If it were up to his father, his coach, his sponsors, the people and the Government of Jamaica, Usain Bolt would not quit track and field at the end of the 2017 season.
No one wants to see the legendary sprinter exit the stage just yet at the “tender” age of 30 years.
Ever since 2007 when he finished second behind Tyson Gay in the 200m at the World Championships, the anticipation has been high whenever Bolt puts on a pair of spikes to run.
In 2007 in Osaka, Japan, a fresh faced Usain Bolt with a simple “pinky finger point” and a raise of the arms to the heavens when he was introduced, lost to Tyson Gay. Coming around the turn with a slight lead, Bolt was surpassed by the shorter Gay who took control of the race down the stretch to win in 19.75s.
It was the last time that the American would finish in front of the boy from Trelawny over his athletic career.
At 6ft 4in tall, he was deemed too tall to run the 100m, but after breaking the world record in New York City on May 31, 2008, everything changed.
Bolt broke the previous record of 9.74 seconds held by countryman Asafa Powell that was set on that memorable date of September 9 in 2007, lowering it to 9.72 seconds in rainy conditions and shutting up his doubters after he had run 9.78s at the Jamaica Senior Championships a week earlier.
A year later Bolt returned to the Asian continent stronger, faster and the world record holder over 100m — an ominous sign for the rest of the world’s best sprinters.
The Olympic Games held in Beijing, China, became the coming out party for Bolt and Jamaica’s track and field, as the “Pocket Rocket” Shelly-Ann Fraser stunned the world to win the women’s 100m final in a most memorable race, where Jamaica finished 1-2-2 and Pryce became the first Jamaican female to win a Olympic 100m gold medal.
However, for the legend it was the beginning of the greatest era in track and field for himself and his beloved country, Jamaica. Three gold medals and three world records in the 100m, 200m and 4x100m relays inside the “Bird Nest” stadium left the world of track and field in awe.
His times of 9.69 seconds in the 100m final while thumping his chest with five metres to go and breaking the world record, and in the 200m which he won by a city block, had experts searching for superlatives to describe the performance of the big man.
His showmanship before and after his races also won him millions of fans, but one or two detractors as well. For the most part, however, his antics became a part of his trademark, including his now world famous “Lightning Bolt” pose that photographers race to capture. His trendy dance moves are also popular with fans.
Bolt’s charisma and charm, as well as his excellence on the track, have made him a marketer’s dream, and he has certainly cashed in on this as he will earn US$5 million a year as PUMA ambassador starting in 2018.
Three consecutive gold medals at the Olympic Games in both the 100m and 200m have made him the greatest sprinter of all time, but what he has put into his persona and global appeal also makes him the greatest track and field athlete of all time.
This was corroborated by President of the IAAF Lord Sebastian Coe who will be engaging the athlete (after he hangs up his spikes) to help to continue grow the sport.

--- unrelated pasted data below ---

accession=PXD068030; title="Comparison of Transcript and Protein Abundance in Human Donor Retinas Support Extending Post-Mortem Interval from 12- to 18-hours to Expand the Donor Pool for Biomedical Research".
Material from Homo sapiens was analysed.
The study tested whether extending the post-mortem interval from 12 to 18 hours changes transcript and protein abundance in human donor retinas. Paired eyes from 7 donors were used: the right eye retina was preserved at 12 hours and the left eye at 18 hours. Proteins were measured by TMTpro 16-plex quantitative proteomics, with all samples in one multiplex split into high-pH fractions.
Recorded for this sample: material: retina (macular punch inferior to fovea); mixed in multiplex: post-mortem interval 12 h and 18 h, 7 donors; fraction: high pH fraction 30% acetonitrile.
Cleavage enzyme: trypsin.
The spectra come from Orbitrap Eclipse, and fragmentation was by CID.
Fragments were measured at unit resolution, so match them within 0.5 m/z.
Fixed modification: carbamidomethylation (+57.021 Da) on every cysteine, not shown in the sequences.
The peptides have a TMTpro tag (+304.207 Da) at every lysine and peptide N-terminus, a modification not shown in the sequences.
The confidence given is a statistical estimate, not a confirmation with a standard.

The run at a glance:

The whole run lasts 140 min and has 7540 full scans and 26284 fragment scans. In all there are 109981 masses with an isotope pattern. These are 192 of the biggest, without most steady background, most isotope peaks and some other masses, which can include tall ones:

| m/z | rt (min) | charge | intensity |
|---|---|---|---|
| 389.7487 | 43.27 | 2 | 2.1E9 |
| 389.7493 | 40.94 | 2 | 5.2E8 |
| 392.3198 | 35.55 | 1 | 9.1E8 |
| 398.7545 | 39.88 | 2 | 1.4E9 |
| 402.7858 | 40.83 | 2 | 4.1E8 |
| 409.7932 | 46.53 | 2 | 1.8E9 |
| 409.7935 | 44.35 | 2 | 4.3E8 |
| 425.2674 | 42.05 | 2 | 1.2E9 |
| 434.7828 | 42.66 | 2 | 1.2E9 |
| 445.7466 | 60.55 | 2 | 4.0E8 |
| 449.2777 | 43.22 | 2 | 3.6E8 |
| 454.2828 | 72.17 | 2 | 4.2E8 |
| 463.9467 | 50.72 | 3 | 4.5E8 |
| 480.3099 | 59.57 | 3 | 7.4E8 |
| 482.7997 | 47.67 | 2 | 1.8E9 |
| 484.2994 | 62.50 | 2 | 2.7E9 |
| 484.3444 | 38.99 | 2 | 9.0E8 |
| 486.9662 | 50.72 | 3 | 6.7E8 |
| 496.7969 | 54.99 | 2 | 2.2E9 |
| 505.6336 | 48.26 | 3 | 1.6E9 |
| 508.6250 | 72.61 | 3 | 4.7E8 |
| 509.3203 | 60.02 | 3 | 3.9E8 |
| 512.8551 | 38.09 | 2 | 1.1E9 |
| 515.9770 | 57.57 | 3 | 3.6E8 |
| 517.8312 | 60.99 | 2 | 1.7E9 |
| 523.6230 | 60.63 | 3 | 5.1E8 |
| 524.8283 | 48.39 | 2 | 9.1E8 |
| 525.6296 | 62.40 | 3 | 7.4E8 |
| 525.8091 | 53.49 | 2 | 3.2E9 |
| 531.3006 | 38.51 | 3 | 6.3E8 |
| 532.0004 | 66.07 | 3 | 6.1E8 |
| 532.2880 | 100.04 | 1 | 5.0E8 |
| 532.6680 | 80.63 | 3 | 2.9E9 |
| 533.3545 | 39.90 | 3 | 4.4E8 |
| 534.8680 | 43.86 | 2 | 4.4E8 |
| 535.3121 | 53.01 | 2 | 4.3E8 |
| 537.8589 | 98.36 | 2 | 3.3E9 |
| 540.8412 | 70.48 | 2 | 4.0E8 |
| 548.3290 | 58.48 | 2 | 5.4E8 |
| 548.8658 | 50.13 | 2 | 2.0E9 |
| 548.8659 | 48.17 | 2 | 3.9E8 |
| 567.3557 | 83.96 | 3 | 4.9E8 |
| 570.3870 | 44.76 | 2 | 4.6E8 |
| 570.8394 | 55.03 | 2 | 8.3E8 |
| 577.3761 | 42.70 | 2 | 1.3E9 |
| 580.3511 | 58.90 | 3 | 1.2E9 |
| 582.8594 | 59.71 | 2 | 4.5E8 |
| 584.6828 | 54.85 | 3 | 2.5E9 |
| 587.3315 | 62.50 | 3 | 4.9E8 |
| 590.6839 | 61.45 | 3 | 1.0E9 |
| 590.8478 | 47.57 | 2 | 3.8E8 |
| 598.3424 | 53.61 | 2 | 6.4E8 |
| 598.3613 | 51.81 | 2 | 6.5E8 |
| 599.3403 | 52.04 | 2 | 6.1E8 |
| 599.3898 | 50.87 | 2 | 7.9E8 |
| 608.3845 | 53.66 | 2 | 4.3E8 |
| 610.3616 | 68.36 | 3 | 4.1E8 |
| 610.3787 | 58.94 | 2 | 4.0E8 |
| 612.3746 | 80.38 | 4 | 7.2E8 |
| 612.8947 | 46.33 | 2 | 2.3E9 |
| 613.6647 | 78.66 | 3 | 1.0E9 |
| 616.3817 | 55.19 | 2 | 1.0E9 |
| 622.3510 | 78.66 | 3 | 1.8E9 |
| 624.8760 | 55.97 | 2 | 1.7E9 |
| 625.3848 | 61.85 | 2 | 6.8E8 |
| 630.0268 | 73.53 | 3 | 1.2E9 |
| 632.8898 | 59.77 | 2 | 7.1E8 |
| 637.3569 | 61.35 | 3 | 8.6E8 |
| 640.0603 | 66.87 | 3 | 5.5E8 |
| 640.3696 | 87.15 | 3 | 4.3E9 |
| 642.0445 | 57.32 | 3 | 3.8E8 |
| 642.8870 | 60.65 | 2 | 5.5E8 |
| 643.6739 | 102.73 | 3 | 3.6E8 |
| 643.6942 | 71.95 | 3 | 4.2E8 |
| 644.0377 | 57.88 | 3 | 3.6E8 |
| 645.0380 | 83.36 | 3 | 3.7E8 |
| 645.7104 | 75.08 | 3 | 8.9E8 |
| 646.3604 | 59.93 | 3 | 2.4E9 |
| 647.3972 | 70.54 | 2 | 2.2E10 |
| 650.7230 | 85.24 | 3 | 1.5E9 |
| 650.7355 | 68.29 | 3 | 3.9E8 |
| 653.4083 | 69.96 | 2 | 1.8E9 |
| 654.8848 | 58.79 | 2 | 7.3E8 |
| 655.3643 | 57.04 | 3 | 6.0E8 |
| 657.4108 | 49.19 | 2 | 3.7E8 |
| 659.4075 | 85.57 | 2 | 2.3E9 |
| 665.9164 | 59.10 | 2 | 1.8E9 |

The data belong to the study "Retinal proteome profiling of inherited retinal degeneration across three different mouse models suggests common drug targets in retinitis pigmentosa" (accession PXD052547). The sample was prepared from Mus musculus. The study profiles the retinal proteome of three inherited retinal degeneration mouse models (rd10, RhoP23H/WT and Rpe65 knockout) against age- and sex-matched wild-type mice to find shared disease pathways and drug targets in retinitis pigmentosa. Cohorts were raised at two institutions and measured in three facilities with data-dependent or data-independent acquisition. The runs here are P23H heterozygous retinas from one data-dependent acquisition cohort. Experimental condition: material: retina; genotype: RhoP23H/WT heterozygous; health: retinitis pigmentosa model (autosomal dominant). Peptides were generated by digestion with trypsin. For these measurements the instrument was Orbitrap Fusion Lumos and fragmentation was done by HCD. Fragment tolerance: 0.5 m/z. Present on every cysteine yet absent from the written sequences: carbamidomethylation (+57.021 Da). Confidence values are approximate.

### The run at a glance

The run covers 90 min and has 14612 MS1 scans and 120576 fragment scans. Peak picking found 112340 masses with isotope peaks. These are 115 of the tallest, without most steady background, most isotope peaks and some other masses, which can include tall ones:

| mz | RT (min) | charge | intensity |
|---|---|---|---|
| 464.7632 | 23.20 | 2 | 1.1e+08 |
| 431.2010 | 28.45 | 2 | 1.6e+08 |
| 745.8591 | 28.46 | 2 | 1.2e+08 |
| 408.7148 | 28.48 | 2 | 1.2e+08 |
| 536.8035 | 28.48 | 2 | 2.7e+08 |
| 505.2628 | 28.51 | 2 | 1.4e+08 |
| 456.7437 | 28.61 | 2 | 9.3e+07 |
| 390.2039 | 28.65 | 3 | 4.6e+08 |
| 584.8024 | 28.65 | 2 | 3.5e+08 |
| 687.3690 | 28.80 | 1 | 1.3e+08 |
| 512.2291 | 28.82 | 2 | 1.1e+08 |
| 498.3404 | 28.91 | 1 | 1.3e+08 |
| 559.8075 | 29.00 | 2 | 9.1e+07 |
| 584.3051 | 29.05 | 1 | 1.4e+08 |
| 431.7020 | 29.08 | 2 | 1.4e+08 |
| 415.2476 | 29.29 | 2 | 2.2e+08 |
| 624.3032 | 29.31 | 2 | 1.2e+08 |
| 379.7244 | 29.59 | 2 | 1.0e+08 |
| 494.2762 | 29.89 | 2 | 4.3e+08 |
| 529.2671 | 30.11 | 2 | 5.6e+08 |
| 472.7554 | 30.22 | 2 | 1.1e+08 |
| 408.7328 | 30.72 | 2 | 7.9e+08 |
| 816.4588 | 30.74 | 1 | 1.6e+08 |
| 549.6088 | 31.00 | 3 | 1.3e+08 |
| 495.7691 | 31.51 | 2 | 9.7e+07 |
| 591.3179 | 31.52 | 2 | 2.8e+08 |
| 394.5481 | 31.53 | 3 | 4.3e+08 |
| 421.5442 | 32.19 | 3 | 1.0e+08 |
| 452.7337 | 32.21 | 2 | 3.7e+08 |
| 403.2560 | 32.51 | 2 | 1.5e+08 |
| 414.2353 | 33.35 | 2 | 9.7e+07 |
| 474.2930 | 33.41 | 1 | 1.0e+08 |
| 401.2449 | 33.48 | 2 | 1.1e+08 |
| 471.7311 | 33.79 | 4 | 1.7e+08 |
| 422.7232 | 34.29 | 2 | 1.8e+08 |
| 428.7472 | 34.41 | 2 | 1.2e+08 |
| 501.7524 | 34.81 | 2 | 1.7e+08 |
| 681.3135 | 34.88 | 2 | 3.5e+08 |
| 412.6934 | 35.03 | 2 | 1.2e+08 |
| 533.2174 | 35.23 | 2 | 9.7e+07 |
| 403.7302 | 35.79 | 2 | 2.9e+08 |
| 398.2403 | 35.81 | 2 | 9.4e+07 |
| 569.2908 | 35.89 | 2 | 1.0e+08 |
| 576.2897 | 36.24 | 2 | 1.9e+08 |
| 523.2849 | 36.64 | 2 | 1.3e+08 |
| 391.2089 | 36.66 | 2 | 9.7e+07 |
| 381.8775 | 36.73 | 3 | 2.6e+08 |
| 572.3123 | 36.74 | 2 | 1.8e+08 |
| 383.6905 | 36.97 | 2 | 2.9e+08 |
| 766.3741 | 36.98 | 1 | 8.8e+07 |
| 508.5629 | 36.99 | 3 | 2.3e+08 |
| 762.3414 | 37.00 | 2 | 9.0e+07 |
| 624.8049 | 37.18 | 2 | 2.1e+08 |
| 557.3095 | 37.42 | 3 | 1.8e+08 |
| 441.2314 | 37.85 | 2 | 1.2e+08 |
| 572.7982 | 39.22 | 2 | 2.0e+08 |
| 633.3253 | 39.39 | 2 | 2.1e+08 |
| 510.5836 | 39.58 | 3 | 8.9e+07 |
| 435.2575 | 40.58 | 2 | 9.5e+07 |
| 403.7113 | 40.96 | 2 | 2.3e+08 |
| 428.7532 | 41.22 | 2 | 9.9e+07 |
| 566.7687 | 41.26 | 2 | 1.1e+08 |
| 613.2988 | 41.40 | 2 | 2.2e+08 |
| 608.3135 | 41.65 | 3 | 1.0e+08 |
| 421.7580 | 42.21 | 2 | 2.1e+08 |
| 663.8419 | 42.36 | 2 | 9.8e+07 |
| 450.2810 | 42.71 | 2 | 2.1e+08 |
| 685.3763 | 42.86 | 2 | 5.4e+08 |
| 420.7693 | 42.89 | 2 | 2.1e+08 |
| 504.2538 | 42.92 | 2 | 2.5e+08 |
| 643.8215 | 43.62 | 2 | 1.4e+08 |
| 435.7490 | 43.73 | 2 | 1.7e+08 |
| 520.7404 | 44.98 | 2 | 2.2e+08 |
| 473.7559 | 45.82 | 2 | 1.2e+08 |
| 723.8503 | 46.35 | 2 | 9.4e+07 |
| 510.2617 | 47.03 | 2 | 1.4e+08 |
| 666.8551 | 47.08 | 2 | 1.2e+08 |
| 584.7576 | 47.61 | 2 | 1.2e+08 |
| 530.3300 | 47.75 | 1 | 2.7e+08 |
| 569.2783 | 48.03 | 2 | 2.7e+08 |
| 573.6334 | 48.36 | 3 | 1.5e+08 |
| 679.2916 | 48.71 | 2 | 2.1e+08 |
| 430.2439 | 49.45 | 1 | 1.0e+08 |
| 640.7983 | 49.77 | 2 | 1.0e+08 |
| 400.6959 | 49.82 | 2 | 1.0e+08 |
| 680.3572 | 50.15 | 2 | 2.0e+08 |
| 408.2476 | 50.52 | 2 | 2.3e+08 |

After a decade at the top, time has finally started taking a toll on Bolt and the hunger, it seems, is no longer there. Having achieved all that he could have wanted, he now finds it harder to motivate himself to train.
So the legend will make the World Championships in London, England, in August his last hurrah. He will end his illustrious career by running in the 100m only. This comes as a surprise to many as he favours the 200m, but this may be the greatest move of his storied career and one which could prove crucial in preserving his unbeaten legacy at major athletics championships since 2008.
Why is this so? Wayde Van Neikerk, the South African who set the world record in the 400m final at the Olympic Games in Rio de Janiero in Brazil last year and who has continued with his impressive form this season, has indicated that he will be contesting the 200m at the World Championships in London.
It is not known if he could actually beat Bolt in a 200m contest, but what is certain, is that Van Niekerk is creeping up on the world record, and with much younger legs and a greater hunger the South African is a real threat to the Jamaican superstar.
The tragic loss of his dear friend Germaine Mason, who died in a motorcycle crash earlier this year, set back the training of the ‘ageing’ Bolt, who took the loss very hard. That coupled with the perennial back problems which will require realignment in Germany means that the big man still has some catching up to do as he has looked sluggish in his early season races.
Van Neikerk isn’t the only threat that Bolt faces, as his training partner, friend and the man he has dubbed “heir apparent” Yohan Blake, is returning to real form this season, claiming the sprint double at the National Championships in June.
The threats are real and rising as the younger, hungrier athletes take aim at the bull’s eye on Bolt’s back. Too many athletes, in a variety of sports, have overstayed their welcome and diminished their own legacy by doing so. Bolt is smart and is likely to leave the sport at the top of his game, walking away gloriously as an immortal.
So while many of us continue to cling to the slim belief that he may do an about face and cancel his plans for retirement, it is beyond a shadow of a doubt the right time for Bolt to take a bow and leave with a smile on his face, instead of regrets in his heart.
Let us then prepare ourselves for what will be the last episode in the greatest ever show in track and field; this as we await the coming and crowning of the new king of sprinting.